The opportunity for Scotland and the UK (so long as we retain credibility by delivering against our targets) is that we are at the front of a wave of change that is sweeping the world.  We have potential stronger alliances with those nations which are leading that change – like Finland, Sweden, Denmark, Norway, Costa Rica, Morocco, Germany and the EU.  But perhaps even more starkly, we have a huge opportunity to help our natural allies in North America and Australasia, who are late to the party, but now determined to catch up, and looking for examples to follow.  

Domestically we need to help drive and continue any positive momentum, and spotlight the good things that are happening.  Whilst frustration and fear drive scepticism about our ability to prevent the worst of climate change, it is vital that we encourage, guide, empower and fuel the people, organisations and projects which are making a difference, or trying to. 

In order to help, we are running a conference with the Open University in Scotland to do exactly that ahead of COP27.  The purpose of the event is to understand what signs of positive change have begun to take root since COP26, nationally and internationally?  What projects and activities have begun which will start to bring about this necessary transition?  And what else do we need to see happen, what ideas are there out there in the ether, which will help build the low carbon future we all know we need, and need more of a spotlight?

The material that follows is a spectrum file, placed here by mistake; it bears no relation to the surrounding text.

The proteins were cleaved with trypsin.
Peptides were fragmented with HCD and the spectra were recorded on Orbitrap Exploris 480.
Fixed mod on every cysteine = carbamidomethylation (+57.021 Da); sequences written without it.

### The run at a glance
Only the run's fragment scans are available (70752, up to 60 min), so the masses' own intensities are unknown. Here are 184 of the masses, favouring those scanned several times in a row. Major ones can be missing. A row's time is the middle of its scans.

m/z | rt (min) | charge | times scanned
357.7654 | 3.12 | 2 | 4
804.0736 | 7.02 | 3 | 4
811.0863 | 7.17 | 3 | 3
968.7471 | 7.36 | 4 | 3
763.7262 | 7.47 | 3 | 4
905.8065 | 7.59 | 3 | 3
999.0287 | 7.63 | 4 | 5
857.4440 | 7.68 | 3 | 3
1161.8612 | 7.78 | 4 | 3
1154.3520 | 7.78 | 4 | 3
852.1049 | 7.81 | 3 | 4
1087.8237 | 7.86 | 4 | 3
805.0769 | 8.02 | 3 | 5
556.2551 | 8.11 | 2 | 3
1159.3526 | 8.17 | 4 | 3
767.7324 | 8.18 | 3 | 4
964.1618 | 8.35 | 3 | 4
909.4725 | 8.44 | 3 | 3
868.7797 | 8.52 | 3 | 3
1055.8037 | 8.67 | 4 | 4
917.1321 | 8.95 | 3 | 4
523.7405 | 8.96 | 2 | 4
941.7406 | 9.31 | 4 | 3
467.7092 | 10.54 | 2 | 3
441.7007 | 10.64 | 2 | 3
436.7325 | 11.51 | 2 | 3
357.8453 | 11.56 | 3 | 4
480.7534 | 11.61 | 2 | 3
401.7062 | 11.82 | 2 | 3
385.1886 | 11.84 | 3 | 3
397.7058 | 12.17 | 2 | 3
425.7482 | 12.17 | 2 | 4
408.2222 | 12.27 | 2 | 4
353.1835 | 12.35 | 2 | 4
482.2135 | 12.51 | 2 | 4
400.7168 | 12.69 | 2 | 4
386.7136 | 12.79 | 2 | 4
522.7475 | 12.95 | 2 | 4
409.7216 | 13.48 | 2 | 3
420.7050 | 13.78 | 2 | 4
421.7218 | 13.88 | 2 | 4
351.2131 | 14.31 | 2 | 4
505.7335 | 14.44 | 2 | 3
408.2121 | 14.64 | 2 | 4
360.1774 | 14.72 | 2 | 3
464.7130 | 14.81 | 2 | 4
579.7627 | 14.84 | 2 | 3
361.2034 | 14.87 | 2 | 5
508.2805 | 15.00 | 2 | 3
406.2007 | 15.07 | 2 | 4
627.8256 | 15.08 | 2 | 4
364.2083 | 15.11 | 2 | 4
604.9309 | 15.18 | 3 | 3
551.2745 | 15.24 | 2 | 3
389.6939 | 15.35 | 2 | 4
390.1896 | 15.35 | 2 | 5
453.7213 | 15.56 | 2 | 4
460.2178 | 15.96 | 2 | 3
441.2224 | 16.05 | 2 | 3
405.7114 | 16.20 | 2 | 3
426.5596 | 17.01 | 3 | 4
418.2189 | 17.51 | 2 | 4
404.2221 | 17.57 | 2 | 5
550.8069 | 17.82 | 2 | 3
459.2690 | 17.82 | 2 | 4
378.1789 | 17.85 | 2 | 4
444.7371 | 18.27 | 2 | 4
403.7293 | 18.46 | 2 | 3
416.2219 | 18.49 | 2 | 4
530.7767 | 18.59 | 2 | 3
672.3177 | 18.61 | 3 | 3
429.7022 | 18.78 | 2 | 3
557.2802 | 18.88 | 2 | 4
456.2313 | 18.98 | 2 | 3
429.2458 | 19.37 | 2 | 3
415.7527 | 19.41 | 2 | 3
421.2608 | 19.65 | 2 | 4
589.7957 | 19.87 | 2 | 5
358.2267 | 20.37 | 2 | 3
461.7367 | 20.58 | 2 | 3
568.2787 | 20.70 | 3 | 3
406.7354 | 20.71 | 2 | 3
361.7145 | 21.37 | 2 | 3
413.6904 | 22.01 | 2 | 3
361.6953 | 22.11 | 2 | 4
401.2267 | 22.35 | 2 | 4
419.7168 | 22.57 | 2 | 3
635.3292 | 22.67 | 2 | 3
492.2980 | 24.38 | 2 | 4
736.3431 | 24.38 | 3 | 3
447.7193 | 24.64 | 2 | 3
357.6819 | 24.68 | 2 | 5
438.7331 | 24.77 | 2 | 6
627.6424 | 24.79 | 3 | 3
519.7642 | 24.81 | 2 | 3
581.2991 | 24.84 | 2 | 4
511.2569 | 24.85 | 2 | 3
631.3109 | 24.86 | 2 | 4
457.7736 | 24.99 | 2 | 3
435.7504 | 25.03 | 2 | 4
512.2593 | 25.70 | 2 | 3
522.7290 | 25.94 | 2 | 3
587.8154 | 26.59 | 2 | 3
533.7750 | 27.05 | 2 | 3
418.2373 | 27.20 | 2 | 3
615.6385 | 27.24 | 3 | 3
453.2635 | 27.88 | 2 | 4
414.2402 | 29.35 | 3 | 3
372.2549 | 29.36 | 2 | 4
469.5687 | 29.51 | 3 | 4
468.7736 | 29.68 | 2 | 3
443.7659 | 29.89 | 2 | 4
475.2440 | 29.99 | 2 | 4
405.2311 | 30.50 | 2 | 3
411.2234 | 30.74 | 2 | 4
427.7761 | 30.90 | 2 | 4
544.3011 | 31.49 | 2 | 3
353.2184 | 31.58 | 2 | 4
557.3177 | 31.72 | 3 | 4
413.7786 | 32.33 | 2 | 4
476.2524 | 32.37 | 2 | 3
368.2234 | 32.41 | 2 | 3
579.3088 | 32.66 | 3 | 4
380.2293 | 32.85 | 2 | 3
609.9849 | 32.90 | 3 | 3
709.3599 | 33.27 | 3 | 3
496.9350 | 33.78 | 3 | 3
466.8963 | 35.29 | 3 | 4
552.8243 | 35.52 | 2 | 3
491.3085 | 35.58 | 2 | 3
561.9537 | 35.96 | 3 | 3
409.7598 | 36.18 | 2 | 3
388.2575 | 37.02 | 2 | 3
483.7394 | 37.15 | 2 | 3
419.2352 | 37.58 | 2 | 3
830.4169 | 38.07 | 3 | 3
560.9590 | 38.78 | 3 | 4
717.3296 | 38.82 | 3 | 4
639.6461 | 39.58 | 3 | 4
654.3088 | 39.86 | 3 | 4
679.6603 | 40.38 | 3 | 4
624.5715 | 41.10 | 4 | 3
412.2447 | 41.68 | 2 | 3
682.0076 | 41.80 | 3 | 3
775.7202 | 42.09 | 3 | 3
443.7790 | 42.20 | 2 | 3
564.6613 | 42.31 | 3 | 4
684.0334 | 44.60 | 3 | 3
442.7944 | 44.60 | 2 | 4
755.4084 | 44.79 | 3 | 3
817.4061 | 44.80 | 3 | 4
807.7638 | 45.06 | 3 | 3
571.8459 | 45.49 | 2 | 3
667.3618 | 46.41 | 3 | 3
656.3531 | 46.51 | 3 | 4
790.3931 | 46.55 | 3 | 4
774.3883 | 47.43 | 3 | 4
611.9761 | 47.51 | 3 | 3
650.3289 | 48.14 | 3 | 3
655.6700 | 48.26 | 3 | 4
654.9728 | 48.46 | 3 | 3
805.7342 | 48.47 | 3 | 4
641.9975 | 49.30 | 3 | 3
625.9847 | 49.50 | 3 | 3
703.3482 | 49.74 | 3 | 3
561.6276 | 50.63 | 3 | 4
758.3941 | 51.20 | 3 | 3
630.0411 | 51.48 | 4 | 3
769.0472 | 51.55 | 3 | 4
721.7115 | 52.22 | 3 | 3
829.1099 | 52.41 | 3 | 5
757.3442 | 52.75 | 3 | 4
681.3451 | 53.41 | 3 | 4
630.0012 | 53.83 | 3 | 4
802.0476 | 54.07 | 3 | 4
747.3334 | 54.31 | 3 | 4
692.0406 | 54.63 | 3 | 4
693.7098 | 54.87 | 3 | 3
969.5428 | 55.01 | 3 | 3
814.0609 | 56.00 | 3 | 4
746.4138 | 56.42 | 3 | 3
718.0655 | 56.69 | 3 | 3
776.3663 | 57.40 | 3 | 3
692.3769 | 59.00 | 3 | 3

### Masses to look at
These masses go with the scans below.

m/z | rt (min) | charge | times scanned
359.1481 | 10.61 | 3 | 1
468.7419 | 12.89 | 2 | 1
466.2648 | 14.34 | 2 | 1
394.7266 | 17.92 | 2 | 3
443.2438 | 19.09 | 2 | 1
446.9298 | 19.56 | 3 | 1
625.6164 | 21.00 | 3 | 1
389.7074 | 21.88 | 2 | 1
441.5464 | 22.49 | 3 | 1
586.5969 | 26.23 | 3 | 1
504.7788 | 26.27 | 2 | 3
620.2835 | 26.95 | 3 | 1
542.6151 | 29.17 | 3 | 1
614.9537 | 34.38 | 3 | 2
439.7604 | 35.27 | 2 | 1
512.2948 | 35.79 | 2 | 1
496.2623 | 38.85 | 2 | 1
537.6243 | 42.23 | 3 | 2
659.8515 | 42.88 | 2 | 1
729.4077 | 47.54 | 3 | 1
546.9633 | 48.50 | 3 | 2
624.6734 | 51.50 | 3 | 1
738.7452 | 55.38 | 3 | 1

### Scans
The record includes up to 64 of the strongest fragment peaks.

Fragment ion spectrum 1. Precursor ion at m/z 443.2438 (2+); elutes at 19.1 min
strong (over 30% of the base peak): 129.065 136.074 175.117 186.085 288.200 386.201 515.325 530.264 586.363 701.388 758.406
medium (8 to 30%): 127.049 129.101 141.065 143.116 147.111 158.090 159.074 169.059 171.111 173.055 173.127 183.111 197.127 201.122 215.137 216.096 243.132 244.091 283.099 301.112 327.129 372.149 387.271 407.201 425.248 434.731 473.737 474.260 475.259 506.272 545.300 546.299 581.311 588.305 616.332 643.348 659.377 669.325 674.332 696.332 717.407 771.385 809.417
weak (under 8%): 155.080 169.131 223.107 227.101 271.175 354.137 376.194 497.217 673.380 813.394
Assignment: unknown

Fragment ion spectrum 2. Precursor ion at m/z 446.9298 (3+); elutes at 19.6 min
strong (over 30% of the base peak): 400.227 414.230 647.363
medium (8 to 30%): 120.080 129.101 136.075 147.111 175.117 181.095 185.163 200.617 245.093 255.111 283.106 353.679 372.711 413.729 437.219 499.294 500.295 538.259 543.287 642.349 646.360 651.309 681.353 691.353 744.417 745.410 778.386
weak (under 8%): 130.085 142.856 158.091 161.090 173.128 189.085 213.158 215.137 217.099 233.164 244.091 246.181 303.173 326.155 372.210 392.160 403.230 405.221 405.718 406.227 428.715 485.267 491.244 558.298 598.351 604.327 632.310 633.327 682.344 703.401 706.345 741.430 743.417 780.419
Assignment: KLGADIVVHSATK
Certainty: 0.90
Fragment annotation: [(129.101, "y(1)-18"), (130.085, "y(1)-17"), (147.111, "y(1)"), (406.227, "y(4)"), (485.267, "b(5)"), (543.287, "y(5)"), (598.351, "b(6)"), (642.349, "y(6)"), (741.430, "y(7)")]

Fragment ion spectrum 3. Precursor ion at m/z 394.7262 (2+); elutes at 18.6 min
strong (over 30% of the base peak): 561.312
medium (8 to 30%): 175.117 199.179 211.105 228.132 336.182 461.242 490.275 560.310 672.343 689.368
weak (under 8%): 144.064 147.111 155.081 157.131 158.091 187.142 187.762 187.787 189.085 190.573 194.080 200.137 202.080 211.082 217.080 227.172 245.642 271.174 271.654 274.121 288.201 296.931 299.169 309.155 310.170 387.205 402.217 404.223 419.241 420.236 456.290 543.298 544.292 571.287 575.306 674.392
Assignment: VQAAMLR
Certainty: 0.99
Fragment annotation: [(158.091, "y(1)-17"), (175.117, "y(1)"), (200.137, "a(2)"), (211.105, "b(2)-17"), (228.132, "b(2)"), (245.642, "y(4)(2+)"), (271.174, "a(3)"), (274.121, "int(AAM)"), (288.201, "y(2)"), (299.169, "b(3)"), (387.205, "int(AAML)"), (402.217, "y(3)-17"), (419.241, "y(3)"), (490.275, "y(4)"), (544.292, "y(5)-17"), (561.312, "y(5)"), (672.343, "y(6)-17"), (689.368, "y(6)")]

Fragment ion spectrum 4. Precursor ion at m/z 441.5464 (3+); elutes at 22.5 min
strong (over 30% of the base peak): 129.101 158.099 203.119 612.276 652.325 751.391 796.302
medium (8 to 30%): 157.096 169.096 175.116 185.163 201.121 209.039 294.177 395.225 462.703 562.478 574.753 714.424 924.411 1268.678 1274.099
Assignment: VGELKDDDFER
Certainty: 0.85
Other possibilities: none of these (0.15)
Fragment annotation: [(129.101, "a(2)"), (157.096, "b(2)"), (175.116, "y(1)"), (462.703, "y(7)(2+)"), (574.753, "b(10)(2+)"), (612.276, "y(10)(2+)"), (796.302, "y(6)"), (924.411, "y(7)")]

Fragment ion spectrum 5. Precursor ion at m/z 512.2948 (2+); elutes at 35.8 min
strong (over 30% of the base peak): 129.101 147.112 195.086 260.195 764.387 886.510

The UN’s climate COP26 didn’t achieve much, but perhaps that is not surprising – governments are not driven entirely by science or morality, but by ideology, ego and popularity.   Perhaps the biggest lesson of COP26 is how essential it is that our institutions, businesses and ‘non-state actors’ really begin to step up and make it happen.  Although we still have a lot to do, Scotland already has a global reputation for its leadership on this issue, and influence with many of the nations which most need to accelerate their responses.  There is not just moral authority in leadership, there is also opportunity.  And good leadership is contagious.